GradFUTURES Partners with Modern Language Association to Host Institute on Reading and Writing Pedagogy

Aug. 30, 2022

By: Jackie Campbell

What might it look like if we center Indigenous populations and anti-racist pedagogies at universities, and in particular in our classrooms? 

The GradFUTURES professional development team in the Office of the Dean of the Graduate School recently hosted the 2022 Modern Language Association (MLA) Institute on Reading and Writing Pedagogy from July 11-15. The Institute, which was made possible by the generous support of MLA and the Andrew W. Mellon Foundation, offered an immersive pedagogical training program for faculty at local access-oriented institutions (AOIs) and doctoral students interested in teaching at community colleges and other institutions that emphasize access and equity over selectivity. The 2022 Institute devoted special attention to anti-racist pedagogies; instructor relationships to Indigenous lands, nations, and students; and understanding of the needs and circumstances of students at AOIs, who are primarily first-generation college students, Pell Grant recipients, and students of color.

“We are delighted to partner with the MLA to host this program as part of Princeton’s shared commitment to professional development and increased access, diversity, and inclusion. Last year, President Eisgruber called upon the University community to take action to eradicate systemic racism and we are honored to support the national work of the MLA in promoting anti-racist pedagogies and greater understanding of Indigenous populations,” said Eva Kubu, Associate Dean for Professional Development & Director of GradFUTURES at Princeton’s Graduate School. Dean Kubu observed that “gaining exposure to innovative pedagogical approaches is critically important for all current and future faculty to meet the unique and evolving needs of an increasingly diverse student body," and noted that teaching and mentoring as well as diversity, equity, and inclusion are among the eight core competencies in the GradFUTURES professional development framework.

The Institute was facilitated by Howard Tinberg, Professor Emeritus and Professor of English at Bristol Community College located in Fall River, MA, and Lisa King, Associate Professor of Rhetoric, Writing, and Linguistics in the Department of English at the University of Tennessee, Knoxville. Speakers at the Institute included Paula Krebs, MLA Executive Director, Eva Kubu, Associate Dean for Professional Development & Director of GradFUTURES at Princeton’s Graduate School, Suzanne Conklin Akbari, Professor of Medieval Studies at the Institute for Advanced Study, and Ellen Carillo, Professor of English at University of Connecticut and Writing Center Coordinator at the U. Conn. Waterbury campus.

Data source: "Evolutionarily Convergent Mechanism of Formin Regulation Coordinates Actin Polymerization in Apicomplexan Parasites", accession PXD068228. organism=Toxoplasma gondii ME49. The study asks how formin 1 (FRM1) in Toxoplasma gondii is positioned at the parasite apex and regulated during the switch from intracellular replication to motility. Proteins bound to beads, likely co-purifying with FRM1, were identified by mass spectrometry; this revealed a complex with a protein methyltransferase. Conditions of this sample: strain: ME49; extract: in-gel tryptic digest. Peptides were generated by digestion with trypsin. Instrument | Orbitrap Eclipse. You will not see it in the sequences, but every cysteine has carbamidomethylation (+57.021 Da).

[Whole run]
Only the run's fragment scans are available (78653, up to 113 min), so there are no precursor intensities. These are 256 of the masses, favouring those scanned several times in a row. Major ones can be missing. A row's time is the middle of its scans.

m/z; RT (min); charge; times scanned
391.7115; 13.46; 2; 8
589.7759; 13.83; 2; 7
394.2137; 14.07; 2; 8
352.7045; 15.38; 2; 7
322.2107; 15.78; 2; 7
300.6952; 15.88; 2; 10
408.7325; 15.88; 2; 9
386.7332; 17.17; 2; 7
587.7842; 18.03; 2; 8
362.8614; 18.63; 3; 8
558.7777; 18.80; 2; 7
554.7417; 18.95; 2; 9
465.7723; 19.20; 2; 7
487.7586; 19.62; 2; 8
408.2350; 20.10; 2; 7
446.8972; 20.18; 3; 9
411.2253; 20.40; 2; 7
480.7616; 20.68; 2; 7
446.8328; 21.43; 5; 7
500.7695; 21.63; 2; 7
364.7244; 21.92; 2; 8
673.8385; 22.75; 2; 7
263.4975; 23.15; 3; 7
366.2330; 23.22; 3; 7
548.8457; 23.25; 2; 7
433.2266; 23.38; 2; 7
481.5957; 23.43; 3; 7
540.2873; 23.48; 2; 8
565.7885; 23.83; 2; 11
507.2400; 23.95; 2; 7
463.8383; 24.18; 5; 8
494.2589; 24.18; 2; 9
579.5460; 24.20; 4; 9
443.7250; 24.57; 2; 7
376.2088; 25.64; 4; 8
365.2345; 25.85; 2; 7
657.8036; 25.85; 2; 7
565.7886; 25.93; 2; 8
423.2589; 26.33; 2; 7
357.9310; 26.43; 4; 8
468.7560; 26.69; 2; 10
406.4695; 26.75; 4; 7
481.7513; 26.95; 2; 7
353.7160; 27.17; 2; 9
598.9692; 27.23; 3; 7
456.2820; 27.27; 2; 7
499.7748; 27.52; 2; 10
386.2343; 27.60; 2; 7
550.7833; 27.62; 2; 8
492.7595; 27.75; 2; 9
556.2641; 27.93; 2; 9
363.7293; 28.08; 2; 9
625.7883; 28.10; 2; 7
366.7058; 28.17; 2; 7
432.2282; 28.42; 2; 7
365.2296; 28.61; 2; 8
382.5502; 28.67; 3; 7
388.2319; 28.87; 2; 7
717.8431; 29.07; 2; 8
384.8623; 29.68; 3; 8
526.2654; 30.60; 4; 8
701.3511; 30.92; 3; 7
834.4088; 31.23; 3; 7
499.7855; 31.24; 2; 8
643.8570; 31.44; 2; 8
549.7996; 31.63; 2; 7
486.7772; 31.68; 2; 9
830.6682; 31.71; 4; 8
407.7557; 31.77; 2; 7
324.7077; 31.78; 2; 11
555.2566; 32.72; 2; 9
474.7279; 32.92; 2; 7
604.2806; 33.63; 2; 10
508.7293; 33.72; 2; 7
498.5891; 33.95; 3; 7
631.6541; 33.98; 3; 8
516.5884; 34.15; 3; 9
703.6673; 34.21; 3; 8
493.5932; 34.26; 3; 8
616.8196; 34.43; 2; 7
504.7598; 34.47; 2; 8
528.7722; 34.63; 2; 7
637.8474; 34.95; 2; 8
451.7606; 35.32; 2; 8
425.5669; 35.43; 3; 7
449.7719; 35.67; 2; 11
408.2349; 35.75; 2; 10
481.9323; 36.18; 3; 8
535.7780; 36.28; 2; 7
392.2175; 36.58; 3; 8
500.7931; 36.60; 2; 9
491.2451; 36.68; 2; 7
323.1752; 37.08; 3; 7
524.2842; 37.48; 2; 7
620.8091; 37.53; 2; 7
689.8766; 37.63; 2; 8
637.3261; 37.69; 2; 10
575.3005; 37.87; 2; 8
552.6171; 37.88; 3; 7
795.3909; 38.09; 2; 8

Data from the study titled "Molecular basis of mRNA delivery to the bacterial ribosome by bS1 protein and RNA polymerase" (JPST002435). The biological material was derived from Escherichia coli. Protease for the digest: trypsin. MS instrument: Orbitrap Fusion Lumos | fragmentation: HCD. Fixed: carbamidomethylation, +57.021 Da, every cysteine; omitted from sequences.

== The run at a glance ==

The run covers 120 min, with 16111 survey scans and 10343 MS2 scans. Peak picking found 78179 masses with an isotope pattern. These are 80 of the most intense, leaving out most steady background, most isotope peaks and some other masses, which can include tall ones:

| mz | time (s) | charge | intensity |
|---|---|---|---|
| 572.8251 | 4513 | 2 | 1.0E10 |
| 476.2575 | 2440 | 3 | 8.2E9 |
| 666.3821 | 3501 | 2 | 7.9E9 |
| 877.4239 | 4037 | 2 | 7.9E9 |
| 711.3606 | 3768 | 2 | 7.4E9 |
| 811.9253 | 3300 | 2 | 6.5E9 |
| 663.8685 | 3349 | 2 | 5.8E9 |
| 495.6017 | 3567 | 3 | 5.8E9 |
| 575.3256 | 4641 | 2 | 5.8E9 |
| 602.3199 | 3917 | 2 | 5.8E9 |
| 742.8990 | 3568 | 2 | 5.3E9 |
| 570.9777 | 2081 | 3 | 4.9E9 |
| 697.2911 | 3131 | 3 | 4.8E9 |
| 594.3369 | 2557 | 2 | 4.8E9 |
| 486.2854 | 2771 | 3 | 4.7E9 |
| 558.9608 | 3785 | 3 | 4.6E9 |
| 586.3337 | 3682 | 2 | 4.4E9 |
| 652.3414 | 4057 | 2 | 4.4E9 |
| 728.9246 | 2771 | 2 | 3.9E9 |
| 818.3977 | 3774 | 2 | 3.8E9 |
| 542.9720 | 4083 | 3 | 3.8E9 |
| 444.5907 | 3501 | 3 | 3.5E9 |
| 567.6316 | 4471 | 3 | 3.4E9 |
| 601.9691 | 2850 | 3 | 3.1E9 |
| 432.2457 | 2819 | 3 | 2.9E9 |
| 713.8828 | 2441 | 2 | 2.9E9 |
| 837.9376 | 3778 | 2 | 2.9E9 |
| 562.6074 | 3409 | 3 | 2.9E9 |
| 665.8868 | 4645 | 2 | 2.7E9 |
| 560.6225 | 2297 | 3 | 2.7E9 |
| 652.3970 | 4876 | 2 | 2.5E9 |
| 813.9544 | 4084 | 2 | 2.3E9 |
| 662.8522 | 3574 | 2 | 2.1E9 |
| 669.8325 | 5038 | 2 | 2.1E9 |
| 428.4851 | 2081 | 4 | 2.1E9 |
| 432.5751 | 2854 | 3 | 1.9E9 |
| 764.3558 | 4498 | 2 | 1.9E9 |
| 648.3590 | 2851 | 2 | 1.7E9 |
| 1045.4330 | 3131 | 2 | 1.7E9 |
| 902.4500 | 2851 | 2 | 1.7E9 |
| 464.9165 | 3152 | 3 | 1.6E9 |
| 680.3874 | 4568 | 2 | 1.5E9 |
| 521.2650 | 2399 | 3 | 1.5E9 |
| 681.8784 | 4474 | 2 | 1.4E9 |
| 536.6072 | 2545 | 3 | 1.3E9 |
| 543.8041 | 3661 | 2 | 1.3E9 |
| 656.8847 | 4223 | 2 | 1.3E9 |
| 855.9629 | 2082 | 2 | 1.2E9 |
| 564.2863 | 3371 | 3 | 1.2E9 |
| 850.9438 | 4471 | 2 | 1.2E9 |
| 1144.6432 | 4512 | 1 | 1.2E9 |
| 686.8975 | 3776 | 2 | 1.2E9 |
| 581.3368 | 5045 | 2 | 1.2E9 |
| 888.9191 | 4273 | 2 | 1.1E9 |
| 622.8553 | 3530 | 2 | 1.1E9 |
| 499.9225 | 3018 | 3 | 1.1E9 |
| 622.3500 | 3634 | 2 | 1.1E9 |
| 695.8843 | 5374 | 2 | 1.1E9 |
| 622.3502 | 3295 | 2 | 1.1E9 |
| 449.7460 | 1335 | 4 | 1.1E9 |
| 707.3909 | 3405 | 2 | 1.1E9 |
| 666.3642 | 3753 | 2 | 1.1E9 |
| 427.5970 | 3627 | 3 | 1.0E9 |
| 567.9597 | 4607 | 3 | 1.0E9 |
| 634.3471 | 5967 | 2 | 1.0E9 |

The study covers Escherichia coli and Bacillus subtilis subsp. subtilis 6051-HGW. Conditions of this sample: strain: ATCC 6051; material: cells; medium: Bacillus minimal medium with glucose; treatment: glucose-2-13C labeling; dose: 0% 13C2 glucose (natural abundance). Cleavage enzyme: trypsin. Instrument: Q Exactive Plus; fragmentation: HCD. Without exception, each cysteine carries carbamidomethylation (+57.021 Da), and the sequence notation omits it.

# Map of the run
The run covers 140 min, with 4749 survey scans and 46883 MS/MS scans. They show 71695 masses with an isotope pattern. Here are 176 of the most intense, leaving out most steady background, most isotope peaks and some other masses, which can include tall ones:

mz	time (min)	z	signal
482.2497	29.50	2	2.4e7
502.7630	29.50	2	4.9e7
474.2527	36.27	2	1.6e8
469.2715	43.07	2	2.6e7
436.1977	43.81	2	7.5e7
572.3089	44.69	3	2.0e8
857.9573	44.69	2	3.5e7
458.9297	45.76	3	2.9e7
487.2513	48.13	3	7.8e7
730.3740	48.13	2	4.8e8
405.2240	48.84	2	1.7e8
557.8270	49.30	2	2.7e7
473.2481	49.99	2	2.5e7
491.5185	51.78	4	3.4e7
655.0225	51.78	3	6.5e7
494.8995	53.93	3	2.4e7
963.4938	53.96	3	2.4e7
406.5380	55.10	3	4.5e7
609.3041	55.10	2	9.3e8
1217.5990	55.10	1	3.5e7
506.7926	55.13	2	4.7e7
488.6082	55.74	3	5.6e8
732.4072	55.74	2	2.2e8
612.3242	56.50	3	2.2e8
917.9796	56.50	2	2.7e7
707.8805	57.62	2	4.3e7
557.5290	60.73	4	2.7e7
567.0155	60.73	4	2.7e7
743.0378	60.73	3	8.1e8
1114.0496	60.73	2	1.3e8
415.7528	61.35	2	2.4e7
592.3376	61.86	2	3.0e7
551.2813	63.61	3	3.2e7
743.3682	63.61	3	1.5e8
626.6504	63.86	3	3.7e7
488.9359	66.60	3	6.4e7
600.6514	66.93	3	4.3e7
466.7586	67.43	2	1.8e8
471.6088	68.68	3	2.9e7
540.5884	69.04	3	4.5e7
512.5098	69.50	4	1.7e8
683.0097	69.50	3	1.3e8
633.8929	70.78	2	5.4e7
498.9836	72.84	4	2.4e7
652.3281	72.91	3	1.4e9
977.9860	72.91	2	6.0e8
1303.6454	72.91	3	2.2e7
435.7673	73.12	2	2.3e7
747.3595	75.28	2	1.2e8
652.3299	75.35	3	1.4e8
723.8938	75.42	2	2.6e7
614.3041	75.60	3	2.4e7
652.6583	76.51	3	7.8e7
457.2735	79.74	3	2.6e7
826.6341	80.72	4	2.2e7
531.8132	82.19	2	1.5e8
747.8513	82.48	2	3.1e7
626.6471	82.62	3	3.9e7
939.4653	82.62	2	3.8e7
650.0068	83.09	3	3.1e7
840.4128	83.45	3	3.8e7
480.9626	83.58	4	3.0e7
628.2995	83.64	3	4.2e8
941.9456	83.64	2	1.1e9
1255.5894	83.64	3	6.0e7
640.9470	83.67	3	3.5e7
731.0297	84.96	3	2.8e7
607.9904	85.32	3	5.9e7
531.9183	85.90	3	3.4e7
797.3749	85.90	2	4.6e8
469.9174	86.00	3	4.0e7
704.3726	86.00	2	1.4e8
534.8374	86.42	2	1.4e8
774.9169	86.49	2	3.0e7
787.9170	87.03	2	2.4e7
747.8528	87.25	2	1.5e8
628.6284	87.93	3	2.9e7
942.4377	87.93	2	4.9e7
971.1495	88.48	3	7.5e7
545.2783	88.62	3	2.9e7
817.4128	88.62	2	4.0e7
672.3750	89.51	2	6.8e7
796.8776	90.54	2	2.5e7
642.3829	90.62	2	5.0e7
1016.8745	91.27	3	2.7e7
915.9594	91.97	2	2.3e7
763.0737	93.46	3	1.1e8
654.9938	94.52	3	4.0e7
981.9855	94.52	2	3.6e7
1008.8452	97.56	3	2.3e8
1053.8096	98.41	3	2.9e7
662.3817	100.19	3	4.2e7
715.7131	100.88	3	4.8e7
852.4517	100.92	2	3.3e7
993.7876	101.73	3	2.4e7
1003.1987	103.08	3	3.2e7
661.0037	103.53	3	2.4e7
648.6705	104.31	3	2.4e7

2022 marks Princeton’s first time hosting the Institute, bringing together 17 participants from institutions based in New Jersey, Delaware, Pennsylvania, Massachusetts, and Tennessee. Between 2019 and 2022, MLA organized eight regional summer institutes for those who teach at AOIs and those who would like to make their teaching careers at them. Prior 2022 Institute locations include the University of Missouri, St. Louis (June 6-10) and California State University, Los Angeles (June 26-30).

Students and faculty taking part in the recent Institute represent the following institutions: 

  • Cheyney University of Pennsylvania
  • Drew University 
  • Fashion Institute of Technology (FIT)
  • Hostos Community College
  • Mercy College
  • Neumann University
  • Northampton Community College
  • Orange County Community College
  • Princeton University
  • Queensborough Community College
  • Rutgers University 
  • Stony Brook University 
  • St. John’s University
  • The CUNY Graduate Center
  • The University of Delaware 

Over the course of five days, participants met on Princeton’s campus and practiced utilizing the latest scholarship from the fields of Rhetoric, Composition, and Pedagogy Studies, with a strong focus on Indigenous rhetorics and anti-racist language and literacy education. Topics of discussion included dismantling white language supremacy; translingual approaches to teaching reading and writing; assessment and labor-based grading contracts; teaching with multimodal texts; peer reading and annotation; and bridging the gap between reading and writing in the college writing classroom. Ultimately, participants explored how to make reading and writing instruction accessible, effective, and meaningful for students at AOIs and community colleges.